The Value of Food Defence
Sadly, the importance of having a food defence plan was first reinforced after the 9/11 terrorist attacks in the USA. It was considered that food businesses were one of the most vulnerable access points with regard to intentional adulteration. It is a common mistake to consider food defence as a synonym of food safety. The two are just co-dependent.
The food safety term was first used in 1974 at the World Food Summit to make reference to access of food in sufficient quality and at a stable cost. The nutritional value of food products and their safety for human consumption was not formally endorsed until 1996 when the term food safety clearly defined as follows:
“Food Safety exists when all people, at all times, have physical and economical access to sufficient safe and nutritious food that meets their dietary needs and food preference for an active and healthy life” (World Food Summit, 1996)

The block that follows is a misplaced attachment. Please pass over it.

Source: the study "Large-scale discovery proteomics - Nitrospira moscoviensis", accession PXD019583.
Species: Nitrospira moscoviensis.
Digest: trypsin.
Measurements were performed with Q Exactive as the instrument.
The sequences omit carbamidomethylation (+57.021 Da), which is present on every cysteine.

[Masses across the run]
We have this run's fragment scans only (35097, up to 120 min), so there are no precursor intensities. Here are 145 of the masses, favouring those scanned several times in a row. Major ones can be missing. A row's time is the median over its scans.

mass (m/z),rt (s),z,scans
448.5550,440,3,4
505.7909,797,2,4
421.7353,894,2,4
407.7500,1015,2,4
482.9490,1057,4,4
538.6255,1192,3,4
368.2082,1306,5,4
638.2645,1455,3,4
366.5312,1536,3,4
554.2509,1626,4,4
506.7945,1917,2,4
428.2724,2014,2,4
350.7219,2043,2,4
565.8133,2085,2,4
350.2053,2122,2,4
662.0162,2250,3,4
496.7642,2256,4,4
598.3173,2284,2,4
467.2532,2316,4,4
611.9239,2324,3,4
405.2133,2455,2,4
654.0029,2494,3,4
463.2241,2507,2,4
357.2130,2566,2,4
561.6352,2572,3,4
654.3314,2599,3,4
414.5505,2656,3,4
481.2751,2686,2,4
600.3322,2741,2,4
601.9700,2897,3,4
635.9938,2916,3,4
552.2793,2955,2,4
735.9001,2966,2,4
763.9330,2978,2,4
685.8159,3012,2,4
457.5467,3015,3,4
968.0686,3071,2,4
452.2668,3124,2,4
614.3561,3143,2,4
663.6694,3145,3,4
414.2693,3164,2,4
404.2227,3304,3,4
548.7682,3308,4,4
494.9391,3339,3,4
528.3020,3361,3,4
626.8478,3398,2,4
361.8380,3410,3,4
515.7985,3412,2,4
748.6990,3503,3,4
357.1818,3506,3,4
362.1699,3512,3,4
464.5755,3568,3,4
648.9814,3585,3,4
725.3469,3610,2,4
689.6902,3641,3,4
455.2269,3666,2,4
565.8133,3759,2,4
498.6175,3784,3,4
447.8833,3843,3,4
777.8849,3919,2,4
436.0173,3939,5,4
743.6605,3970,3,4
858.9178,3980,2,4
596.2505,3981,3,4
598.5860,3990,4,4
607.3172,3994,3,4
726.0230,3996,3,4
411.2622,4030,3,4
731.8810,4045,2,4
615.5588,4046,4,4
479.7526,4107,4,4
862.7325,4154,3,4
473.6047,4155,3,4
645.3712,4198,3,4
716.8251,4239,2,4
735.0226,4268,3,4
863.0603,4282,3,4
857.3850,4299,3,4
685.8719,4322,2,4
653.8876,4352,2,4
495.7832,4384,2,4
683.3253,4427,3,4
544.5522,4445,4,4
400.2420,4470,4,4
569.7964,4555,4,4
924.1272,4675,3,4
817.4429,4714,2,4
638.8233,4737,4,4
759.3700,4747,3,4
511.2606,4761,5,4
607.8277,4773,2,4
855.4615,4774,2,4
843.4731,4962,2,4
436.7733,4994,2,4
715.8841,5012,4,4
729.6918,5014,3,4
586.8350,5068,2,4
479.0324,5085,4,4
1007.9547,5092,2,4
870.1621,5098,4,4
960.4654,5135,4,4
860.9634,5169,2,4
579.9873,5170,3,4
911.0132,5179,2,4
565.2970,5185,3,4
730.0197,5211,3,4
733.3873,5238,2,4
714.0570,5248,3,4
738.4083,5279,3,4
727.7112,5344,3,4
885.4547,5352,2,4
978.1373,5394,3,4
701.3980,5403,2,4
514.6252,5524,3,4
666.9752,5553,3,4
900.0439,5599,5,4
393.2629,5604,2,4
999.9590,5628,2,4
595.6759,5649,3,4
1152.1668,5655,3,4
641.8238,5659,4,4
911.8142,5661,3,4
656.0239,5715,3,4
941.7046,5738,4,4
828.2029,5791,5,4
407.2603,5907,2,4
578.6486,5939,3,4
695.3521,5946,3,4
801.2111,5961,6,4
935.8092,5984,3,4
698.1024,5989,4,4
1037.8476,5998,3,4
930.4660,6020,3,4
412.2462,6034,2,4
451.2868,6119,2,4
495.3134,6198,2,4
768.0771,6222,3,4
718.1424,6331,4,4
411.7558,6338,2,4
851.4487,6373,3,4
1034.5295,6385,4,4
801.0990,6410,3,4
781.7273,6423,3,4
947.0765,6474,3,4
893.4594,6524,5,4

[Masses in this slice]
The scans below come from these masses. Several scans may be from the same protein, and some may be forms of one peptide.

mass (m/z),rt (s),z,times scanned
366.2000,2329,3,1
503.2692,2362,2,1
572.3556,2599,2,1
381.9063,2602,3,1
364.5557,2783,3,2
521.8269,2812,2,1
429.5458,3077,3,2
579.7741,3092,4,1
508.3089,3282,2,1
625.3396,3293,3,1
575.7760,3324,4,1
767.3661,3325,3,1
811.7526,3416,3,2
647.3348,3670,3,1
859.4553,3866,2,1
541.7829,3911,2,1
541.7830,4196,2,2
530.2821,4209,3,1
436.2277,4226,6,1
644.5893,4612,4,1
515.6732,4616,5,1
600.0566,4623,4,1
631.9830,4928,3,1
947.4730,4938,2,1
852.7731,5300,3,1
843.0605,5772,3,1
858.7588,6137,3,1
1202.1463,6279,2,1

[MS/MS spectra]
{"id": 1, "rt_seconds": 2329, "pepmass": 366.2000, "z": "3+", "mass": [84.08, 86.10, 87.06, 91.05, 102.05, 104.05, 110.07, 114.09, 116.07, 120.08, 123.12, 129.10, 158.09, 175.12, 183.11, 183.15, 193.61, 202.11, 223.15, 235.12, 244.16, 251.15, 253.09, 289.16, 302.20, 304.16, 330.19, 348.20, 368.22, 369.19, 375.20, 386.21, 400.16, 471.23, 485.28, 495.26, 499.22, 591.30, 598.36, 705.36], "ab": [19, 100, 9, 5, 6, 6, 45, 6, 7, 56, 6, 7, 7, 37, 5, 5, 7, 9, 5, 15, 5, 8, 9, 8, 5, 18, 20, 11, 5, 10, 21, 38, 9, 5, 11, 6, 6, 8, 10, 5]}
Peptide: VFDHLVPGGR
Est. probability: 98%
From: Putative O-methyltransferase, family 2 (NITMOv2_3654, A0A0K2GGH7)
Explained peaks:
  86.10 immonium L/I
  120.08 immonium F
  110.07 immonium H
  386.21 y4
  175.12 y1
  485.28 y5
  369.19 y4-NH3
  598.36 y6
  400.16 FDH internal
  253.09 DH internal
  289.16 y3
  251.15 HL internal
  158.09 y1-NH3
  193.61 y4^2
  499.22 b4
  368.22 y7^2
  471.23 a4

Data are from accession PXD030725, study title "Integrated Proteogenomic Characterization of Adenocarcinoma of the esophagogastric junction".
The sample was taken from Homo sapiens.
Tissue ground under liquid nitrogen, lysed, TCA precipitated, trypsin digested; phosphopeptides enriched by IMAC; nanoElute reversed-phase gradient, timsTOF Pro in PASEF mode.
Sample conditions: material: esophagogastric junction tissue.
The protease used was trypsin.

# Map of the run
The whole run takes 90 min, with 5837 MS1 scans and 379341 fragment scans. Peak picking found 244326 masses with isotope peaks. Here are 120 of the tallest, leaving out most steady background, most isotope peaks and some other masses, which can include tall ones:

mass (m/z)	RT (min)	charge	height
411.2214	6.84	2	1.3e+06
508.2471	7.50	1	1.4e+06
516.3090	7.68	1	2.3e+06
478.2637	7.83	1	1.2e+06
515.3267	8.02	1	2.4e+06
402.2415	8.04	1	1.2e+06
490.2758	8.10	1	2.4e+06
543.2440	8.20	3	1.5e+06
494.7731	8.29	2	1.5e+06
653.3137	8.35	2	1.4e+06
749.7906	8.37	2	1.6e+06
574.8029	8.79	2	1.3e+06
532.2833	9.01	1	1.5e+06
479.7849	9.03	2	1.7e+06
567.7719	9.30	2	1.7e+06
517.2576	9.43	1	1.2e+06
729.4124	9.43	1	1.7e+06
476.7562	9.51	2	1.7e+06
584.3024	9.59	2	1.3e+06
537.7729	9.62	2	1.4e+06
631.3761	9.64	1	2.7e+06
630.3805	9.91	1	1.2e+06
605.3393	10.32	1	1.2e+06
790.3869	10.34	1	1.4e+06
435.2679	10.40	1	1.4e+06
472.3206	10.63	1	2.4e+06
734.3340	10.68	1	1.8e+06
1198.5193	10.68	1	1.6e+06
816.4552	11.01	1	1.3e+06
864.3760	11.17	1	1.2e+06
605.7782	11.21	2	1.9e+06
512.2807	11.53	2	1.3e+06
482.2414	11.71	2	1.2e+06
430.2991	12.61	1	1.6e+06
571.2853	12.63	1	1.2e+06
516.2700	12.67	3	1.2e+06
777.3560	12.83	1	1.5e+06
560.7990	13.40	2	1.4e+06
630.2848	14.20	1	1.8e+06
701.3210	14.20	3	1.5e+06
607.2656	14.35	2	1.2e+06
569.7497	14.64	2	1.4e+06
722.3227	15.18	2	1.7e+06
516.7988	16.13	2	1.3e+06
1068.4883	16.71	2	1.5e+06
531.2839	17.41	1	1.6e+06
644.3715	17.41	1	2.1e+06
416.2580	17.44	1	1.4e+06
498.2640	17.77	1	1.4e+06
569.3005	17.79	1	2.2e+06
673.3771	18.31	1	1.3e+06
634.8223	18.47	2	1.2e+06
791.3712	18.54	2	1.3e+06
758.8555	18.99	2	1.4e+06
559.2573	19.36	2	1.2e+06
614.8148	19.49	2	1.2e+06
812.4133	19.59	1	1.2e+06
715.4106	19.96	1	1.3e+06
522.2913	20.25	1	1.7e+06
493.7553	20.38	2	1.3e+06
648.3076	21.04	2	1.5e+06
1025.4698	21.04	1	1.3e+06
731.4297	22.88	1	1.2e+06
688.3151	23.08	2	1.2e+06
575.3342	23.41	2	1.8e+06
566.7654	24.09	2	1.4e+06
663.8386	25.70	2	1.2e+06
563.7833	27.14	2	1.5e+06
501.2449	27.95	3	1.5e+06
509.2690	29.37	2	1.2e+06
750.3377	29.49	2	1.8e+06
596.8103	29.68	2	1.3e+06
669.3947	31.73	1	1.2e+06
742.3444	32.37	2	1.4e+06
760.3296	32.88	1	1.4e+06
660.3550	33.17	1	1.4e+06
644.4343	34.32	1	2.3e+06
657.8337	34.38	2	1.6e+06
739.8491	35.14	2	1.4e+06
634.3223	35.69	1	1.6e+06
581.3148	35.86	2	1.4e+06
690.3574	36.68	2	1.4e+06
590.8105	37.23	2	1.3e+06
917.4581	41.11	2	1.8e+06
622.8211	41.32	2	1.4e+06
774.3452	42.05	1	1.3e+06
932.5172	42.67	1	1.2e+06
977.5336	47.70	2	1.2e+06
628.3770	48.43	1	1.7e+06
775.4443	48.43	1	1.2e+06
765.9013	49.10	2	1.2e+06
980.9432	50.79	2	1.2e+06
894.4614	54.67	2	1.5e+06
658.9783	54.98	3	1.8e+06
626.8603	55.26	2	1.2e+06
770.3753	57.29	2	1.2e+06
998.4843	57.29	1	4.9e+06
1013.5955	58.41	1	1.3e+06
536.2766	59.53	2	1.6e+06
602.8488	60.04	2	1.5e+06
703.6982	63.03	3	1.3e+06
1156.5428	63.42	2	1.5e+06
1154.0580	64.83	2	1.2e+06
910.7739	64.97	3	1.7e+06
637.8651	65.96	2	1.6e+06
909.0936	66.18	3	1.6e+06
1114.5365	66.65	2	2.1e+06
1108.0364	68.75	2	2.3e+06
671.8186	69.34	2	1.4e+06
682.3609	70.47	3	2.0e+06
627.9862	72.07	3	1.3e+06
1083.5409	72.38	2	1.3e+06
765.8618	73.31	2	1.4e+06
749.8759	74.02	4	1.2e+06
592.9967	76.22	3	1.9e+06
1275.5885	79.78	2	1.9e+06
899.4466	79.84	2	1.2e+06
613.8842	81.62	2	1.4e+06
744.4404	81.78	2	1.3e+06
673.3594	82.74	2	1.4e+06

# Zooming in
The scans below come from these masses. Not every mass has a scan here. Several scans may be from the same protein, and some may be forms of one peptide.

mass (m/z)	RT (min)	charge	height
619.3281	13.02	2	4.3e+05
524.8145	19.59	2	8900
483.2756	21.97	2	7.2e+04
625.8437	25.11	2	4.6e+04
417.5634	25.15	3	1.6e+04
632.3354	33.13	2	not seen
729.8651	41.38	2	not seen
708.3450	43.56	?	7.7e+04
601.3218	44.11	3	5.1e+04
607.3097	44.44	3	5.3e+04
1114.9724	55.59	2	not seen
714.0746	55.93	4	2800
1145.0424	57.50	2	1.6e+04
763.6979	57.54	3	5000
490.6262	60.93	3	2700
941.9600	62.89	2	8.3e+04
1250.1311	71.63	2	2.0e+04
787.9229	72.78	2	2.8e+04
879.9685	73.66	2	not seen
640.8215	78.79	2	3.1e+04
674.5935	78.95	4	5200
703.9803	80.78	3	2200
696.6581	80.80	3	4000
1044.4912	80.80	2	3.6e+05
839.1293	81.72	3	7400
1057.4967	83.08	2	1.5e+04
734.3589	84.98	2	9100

The difference between food defence and food safety lies in the intentionality act. In 2001 the USDA (United States Agriculture Department) Food Safety and Inspection Service defined food defence as “the protection of food products from contamination or adulteration intended to cause public health harm or economic disruption”.
When talking about food defence we refer to activities of sabotage, bioterrorism or vandalism, however food fraud, must be also taken into account within this term.
The concept “Food Defence” completes the “Food Safety” term to provide confidence to the public about the safety of the products consumed as well as the measures implemented within food industries to prevent, control, identify, evaluate, reduce and eliminate possible hazards associated to intentional or unintentional contamination throughout the food supply chain.
Is a HACCP plan enough to protect a business?
The implementation of a HACCP plan does not involve the prevention of intentional contamination within the food supply chain. HACCP is based on the identification of unintentional physical, chemical and biological hazards that are important for the production of safe food.